Tanausu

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Tanausu, as pictured on the cover of Braem's book

Tanausu (also Tanausú and Atanausu) (died 1493) was the Guanche ruler of Aceró, on the island of La Palma (known to the original population as Benahoare), whose defeat by the Castilians marked the final conquest of that island. The island of Tenerife, conquered in 1495, was the last of the Canary Islands to fall under European control. His name has been translated as "The obstinate" or "He who has kidneys."[1]

Aceró, whose name is said to mean "strong place" in Guanche, has been identified with the area now known as La Caldera de Taburiente, which indeed lends itself to a strong defense.

He was the last king of La Palma to submit himself to the Castilian forces led by Alonso Fernández de Lugo. The Castilians had failed twice in their attempts to penetrate the region known as La Caldera. A truce, with a promise of gifts and good treatment, was arranged by Fernández de Lugo through Juan de Palma, a relative of Tanausu who had converted to Christianity. The truce, to which Tanausu had agreed, led to the king's capture in an ambush. He was convinced to come out on the pass known as Adamacansis, and was ambushed on the spot now known as El Riachuelo, near present-day La Cumbrecita.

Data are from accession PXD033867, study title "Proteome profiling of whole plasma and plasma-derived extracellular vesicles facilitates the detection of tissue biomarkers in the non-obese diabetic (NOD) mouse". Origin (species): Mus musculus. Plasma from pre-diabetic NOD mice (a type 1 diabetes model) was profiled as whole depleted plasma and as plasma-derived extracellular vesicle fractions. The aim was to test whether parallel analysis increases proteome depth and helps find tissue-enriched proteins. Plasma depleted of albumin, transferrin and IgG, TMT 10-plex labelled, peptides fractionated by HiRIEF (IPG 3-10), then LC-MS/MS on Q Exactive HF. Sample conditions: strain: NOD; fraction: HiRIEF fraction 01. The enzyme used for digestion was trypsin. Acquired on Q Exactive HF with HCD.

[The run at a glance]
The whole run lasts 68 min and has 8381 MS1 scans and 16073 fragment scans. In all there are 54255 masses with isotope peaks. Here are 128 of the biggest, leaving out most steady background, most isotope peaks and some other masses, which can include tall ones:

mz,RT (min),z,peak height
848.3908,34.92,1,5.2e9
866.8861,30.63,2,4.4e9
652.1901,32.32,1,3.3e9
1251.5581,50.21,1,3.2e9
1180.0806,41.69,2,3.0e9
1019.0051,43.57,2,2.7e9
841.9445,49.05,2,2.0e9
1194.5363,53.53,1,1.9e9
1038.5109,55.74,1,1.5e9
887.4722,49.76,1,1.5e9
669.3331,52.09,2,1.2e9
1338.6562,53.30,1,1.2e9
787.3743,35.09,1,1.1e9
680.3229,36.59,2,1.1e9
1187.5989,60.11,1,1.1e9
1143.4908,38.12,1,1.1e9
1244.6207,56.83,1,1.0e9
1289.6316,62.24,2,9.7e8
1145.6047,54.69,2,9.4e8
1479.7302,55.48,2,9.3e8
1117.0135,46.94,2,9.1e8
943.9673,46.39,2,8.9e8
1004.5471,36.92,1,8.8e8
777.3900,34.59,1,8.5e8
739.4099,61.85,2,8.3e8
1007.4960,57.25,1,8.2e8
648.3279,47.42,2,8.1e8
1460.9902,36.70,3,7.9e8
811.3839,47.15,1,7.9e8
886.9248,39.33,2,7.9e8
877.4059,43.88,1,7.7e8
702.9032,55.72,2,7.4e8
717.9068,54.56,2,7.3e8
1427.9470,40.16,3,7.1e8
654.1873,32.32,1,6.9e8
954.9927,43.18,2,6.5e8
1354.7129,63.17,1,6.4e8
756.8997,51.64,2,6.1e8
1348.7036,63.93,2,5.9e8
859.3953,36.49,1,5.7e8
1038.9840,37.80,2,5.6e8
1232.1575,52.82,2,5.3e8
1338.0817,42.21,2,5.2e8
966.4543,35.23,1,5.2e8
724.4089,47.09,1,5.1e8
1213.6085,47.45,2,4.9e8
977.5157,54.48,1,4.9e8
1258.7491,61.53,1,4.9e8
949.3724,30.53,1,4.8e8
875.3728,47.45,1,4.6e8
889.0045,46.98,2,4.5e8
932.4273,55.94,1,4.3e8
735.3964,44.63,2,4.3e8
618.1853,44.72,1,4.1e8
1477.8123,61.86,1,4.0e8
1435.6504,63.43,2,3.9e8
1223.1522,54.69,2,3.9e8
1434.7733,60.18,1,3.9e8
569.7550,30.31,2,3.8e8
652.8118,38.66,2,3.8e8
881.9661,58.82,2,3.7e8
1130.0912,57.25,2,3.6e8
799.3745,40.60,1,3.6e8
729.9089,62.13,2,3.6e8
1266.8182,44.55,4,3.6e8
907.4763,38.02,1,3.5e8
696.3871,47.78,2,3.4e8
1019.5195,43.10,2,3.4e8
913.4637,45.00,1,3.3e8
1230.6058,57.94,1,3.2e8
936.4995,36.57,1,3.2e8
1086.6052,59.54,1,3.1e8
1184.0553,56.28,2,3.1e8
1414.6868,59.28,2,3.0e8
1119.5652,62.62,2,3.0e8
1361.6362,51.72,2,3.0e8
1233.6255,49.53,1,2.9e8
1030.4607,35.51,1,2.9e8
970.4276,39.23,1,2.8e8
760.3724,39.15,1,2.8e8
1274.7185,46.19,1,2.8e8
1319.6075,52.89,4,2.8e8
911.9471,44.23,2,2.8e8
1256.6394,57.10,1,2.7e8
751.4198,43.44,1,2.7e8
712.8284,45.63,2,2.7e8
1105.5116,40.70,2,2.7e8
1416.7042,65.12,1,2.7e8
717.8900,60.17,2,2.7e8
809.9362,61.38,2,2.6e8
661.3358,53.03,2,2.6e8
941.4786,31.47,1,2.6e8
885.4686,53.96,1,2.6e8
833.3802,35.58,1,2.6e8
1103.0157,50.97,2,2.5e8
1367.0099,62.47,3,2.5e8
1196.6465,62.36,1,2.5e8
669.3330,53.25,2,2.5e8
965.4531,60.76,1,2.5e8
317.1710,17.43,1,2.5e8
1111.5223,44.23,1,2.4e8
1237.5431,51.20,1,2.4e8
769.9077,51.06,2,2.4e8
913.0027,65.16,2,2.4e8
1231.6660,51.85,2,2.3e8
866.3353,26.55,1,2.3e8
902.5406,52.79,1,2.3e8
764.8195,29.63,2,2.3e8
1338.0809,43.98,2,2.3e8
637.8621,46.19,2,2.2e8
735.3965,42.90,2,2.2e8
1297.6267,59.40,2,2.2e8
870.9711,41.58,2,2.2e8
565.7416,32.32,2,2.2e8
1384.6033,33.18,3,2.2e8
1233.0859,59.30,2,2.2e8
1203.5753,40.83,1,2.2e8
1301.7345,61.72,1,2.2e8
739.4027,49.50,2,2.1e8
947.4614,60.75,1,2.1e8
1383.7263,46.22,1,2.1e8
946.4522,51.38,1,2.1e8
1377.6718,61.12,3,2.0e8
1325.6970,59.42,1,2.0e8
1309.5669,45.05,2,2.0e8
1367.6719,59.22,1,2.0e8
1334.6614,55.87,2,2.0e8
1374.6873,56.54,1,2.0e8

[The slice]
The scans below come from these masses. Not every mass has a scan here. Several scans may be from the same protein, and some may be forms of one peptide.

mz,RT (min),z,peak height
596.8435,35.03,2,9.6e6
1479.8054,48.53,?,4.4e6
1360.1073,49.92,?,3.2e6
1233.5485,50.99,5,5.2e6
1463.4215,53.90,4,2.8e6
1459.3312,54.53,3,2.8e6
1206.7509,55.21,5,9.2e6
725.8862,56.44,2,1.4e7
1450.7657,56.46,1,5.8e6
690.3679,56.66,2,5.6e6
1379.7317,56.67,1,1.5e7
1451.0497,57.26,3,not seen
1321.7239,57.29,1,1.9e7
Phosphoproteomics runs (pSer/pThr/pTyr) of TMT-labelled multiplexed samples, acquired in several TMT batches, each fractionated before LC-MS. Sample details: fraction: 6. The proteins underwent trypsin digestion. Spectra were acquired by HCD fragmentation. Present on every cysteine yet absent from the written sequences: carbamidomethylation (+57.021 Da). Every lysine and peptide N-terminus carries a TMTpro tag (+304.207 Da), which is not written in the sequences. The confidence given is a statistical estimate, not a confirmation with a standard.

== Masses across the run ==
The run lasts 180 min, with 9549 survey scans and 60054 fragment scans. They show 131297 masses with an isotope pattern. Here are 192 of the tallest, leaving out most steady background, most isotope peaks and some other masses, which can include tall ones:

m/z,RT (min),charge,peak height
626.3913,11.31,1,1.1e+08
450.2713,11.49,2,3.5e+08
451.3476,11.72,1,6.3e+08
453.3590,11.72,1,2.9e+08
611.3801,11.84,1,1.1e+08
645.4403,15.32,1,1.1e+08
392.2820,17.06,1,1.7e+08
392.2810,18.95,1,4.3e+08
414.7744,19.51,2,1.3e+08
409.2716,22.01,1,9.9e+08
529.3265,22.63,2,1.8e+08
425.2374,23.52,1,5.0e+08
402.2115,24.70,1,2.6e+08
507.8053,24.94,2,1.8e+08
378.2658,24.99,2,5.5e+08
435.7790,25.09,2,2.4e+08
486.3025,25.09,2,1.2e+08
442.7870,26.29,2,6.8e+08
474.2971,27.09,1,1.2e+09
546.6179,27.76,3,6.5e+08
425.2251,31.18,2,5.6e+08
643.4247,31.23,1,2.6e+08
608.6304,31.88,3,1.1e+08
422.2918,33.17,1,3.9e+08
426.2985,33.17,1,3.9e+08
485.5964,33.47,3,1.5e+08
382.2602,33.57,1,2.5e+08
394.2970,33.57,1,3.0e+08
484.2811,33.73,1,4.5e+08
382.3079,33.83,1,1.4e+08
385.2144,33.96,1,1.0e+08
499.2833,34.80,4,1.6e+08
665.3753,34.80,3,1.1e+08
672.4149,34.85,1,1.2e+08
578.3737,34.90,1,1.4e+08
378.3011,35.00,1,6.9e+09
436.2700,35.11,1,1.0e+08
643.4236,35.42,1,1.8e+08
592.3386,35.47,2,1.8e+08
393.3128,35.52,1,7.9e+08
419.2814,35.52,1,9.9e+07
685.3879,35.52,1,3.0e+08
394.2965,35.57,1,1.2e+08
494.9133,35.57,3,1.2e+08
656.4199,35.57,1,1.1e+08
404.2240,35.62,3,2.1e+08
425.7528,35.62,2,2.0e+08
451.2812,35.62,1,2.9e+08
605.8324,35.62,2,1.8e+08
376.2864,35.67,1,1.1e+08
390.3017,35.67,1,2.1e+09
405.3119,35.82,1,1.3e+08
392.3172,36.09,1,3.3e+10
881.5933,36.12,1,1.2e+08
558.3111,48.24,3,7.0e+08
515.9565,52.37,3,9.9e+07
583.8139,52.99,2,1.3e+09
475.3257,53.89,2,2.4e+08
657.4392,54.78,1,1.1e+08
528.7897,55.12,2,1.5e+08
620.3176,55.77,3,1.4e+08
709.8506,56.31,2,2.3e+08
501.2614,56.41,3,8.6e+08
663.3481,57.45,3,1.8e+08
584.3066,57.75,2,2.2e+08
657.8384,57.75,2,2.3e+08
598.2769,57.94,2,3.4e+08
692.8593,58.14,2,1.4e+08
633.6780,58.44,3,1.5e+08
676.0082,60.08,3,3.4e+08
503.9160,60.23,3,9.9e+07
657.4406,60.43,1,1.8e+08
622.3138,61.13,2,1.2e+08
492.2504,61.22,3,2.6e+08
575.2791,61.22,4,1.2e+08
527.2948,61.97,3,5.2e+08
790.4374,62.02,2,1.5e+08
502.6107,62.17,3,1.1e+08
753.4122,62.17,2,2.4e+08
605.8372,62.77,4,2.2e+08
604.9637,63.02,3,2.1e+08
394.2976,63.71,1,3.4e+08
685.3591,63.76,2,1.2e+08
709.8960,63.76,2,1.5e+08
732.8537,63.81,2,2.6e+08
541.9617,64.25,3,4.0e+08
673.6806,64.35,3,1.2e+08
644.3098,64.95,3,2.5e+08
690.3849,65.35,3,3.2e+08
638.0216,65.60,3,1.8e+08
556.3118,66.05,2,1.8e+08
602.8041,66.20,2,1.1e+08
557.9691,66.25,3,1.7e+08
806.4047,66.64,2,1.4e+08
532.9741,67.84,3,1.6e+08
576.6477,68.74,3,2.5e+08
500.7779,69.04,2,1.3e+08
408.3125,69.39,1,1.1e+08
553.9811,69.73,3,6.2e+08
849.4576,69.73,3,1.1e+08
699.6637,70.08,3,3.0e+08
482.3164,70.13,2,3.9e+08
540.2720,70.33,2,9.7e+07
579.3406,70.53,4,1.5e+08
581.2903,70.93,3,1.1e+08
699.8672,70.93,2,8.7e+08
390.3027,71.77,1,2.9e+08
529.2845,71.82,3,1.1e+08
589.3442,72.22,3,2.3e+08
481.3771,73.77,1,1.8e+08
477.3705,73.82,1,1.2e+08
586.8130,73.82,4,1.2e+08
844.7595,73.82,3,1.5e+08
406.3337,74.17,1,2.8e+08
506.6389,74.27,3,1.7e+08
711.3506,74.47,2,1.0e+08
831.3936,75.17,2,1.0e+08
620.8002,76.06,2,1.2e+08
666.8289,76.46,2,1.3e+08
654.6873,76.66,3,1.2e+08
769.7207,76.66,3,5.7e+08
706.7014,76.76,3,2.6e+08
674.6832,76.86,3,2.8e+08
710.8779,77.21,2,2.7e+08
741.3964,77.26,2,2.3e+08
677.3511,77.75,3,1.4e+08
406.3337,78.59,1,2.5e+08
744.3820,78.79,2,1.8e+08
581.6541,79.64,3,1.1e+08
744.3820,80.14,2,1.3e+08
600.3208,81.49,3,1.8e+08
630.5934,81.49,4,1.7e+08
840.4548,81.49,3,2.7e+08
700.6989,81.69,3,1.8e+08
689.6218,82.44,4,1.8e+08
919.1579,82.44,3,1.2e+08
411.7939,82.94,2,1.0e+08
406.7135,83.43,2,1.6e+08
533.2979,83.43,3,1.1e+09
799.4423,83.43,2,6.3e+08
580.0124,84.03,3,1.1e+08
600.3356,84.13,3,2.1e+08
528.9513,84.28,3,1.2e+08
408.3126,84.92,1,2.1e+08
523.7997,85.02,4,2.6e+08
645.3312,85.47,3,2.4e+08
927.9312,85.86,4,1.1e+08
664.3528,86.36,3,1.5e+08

Tanausu was taken away to be presented to Ferdinand and Isabella. In defiance, Tanausu is said to have refused to eat during the voyage to Spain, and he died without seeing land again.

The scholar Harald Braem wrote a book called Tanausu, König der Guanchen ("Tanausu, King of the Guanches", available in German and Spanish, editorial Verena Zech, Tenerife 2005).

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